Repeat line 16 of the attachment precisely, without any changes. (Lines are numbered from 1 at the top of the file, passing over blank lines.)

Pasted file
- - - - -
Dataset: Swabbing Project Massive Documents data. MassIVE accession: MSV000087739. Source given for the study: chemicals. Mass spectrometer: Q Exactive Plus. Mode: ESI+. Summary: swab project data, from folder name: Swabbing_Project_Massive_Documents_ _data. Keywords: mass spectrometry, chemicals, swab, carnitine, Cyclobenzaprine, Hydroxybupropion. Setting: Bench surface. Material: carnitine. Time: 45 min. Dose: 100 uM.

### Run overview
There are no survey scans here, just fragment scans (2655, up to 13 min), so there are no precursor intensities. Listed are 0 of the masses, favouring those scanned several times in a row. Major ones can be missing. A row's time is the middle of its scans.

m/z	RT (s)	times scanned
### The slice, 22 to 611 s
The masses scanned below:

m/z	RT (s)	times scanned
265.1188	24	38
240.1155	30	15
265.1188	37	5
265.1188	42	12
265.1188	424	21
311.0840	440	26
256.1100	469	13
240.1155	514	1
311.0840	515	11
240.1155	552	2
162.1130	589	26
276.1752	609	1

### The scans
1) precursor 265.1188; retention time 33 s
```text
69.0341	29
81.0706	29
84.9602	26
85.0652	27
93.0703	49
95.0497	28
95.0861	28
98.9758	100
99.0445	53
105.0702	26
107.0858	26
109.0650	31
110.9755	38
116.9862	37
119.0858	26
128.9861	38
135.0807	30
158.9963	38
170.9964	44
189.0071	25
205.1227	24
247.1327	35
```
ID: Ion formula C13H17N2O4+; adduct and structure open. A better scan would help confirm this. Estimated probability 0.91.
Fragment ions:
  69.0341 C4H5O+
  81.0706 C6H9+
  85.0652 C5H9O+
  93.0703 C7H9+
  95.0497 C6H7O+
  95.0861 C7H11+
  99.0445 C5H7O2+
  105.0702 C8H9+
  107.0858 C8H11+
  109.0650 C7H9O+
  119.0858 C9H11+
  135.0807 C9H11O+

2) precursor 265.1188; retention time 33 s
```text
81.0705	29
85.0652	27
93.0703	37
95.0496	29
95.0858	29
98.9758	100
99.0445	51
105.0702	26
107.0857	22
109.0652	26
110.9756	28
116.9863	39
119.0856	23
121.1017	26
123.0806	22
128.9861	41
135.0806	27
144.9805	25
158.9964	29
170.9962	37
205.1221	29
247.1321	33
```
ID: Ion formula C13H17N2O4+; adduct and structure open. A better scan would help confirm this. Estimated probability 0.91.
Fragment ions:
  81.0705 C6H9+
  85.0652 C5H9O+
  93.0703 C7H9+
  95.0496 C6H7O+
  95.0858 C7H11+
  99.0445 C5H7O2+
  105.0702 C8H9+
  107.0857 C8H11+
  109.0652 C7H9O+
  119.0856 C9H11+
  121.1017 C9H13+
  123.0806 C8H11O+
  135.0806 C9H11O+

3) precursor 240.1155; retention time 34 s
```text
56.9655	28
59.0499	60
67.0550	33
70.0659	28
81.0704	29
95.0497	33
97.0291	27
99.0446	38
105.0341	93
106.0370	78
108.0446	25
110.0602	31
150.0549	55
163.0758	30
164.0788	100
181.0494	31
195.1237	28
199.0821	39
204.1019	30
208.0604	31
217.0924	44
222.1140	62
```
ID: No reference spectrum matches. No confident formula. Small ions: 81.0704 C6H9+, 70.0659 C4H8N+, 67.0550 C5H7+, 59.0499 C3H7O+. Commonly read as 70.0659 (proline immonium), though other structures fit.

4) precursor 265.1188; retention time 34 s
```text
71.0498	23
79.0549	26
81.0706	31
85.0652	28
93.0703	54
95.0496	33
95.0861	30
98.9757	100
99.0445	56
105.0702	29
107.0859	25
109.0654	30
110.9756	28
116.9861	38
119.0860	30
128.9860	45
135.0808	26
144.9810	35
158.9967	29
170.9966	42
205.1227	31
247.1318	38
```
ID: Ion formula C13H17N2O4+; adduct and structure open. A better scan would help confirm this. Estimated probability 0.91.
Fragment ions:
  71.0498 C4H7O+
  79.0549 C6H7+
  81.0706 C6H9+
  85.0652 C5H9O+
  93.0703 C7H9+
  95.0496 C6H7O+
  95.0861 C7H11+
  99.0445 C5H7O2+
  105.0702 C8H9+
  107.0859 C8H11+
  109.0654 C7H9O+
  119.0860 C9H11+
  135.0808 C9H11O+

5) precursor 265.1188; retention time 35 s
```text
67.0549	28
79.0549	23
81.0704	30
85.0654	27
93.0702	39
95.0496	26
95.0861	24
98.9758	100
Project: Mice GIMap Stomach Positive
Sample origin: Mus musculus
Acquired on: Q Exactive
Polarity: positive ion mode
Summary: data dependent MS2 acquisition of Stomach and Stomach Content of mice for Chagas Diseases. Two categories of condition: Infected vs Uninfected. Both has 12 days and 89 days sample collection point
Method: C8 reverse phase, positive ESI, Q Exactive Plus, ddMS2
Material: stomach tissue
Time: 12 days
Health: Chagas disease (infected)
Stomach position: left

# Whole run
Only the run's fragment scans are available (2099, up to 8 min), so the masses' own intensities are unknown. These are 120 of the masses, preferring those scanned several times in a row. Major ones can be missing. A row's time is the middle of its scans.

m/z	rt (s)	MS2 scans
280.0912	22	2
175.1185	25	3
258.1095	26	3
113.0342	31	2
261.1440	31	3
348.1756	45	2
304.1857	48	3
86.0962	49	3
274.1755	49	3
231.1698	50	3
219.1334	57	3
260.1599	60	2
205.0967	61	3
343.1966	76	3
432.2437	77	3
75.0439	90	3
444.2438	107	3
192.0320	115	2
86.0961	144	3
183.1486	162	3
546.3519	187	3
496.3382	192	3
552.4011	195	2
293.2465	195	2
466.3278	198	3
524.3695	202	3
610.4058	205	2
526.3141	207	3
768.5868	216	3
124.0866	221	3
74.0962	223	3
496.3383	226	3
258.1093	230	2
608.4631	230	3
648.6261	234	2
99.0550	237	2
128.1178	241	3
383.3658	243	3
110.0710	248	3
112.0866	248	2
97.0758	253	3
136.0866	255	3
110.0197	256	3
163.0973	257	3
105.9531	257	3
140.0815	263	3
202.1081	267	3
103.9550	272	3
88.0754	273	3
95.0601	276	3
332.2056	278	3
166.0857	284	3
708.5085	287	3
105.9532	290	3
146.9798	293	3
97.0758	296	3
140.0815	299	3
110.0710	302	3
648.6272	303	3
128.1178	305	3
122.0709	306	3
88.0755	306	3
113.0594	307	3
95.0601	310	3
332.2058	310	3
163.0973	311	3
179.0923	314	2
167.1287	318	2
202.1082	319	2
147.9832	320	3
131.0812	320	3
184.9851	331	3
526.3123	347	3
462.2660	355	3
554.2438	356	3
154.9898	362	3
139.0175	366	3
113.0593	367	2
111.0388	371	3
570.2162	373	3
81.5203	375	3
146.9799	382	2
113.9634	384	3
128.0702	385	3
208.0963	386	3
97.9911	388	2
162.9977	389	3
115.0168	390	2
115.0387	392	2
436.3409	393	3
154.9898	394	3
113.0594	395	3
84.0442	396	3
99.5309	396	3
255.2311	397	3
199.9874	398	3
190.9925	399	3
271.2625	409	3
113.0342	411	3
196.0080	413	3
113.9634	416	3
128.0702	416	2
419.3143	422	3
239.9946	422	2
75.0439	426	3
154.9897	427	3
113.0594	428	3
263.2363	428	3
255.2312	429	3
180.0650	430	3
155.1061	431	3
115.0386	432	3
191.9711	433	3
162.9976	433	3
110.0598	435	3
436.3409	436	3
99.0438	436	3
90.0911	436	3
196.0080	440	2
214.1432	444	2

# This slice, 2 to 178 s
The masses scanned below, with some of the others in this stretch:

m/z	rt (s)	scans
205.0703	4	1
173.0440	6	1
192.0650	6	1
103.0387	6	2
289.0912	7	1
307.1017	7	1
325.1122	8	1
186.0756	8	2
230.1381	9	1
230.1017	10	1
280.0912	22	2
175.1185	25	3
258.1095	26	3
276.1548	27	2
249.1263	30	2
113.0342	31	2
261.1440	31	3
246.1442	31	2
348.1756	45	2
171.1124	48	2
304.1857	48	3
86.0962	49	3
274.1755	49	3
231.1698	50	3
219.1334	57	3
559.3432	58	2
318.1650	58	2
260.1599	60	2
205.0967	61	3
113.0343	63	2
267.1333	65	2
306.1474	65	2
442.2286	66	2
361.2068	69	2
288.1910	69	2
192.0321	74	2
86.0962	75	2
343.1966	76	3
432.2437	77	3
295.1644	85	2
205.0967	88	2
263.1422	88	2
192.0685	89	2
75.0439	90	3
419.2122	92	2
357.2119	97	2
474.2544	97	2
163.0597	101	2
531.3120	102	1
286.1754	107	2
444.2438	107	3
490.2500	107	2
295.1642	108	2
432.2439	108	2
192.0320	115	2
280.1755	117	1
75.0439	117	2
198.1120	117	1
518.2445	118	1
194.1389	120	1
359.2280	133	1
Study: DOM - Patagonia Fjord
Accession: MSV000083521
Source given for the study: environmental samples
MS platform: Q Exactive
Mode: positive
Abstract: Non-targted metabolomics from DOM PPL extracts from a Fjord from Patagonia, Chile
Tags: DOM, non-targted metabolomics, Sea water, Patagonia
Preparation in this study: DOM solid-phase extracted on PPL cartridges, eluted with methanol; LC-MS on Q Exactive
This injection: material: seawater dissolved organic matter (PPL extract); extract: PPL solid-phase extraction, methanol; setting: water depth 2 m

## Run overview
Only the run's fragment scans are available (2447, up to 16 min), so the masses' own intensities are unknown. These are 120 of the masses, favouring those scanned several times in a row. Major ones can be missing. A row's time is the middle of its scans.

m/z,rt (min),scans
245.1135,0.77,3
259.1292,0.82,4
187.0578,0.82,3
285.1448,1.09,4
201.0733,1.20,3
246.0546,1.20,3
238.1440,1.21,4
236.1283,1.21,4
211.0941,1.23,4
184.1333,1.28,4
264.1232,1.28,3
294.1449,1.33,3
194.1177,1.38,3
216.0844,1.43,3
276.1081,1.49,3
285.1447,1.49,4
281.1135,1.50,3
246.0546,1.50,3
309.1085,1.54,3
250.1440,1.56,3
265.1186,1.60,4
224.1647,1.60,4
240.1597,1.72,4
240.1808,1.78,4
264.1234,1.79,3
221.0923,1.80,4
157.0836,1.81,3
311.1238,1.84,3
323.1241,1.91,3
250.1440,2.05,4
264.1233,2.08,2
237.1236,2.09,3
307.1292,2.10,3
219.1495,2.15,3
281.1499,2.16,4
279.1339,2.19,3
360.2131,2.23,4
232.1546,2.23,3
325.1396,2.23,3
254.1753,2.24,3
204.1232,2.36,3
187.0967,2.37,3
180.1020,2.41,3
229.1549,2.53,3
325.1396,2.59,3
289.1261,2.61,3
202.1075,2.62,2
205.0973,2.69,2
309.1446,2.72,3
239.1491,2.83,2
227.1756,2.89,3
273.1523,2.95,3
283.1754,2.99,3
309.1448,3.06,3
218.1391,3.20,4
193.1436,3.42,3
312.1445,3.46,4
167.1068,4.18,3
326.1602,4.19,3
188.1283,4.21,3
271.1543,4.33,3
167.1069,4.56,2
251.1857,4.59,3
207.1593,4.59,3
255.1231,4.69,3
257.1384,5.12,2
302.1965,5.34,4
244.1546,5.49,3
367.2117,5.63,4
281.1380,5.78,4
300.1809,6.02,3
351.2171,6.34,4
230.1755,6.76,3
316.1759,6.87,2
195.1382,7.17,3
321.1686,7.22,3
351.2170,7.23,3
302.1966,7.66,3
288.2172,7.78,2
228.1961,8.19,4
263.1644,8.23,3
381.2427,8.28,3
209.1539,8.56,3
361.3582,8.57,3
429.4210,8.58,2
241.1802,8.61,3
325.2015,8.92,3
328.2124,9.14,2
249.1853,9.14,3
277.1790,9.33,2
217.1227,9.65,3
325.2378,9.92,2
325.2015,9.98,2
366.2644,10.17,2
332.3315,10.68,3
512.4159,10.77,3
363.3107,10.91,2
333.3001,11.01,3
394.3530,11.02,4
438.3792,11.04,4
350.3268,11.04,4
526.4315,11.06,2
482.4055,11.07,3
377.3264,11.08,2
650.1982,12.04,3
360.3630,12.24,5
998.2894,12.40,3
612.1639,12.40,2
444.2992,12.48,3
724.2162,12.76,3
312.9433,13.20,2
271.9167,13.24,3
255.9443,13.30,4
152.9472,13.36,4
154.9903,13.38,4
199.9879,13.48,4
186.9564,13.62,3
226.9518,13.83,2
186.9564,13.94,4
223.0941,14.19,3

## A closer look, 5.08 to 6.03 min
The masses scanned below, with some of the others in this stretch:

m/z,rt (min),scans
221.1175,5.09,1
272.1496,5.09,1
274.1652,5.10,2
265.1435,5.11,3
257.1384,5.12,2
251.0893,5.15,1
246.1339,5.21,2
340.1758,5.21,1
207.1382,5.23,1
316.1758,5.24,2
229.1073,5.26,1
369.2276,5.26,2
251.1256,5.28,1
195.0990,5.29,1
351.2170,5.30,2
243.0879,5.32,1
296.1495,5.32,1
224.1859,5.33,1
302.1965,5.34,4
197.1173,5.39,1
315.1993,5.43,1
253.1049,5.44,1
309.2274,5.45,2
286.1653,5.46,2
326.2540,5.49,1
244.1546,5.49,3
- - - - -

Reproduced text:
311.0840	515	11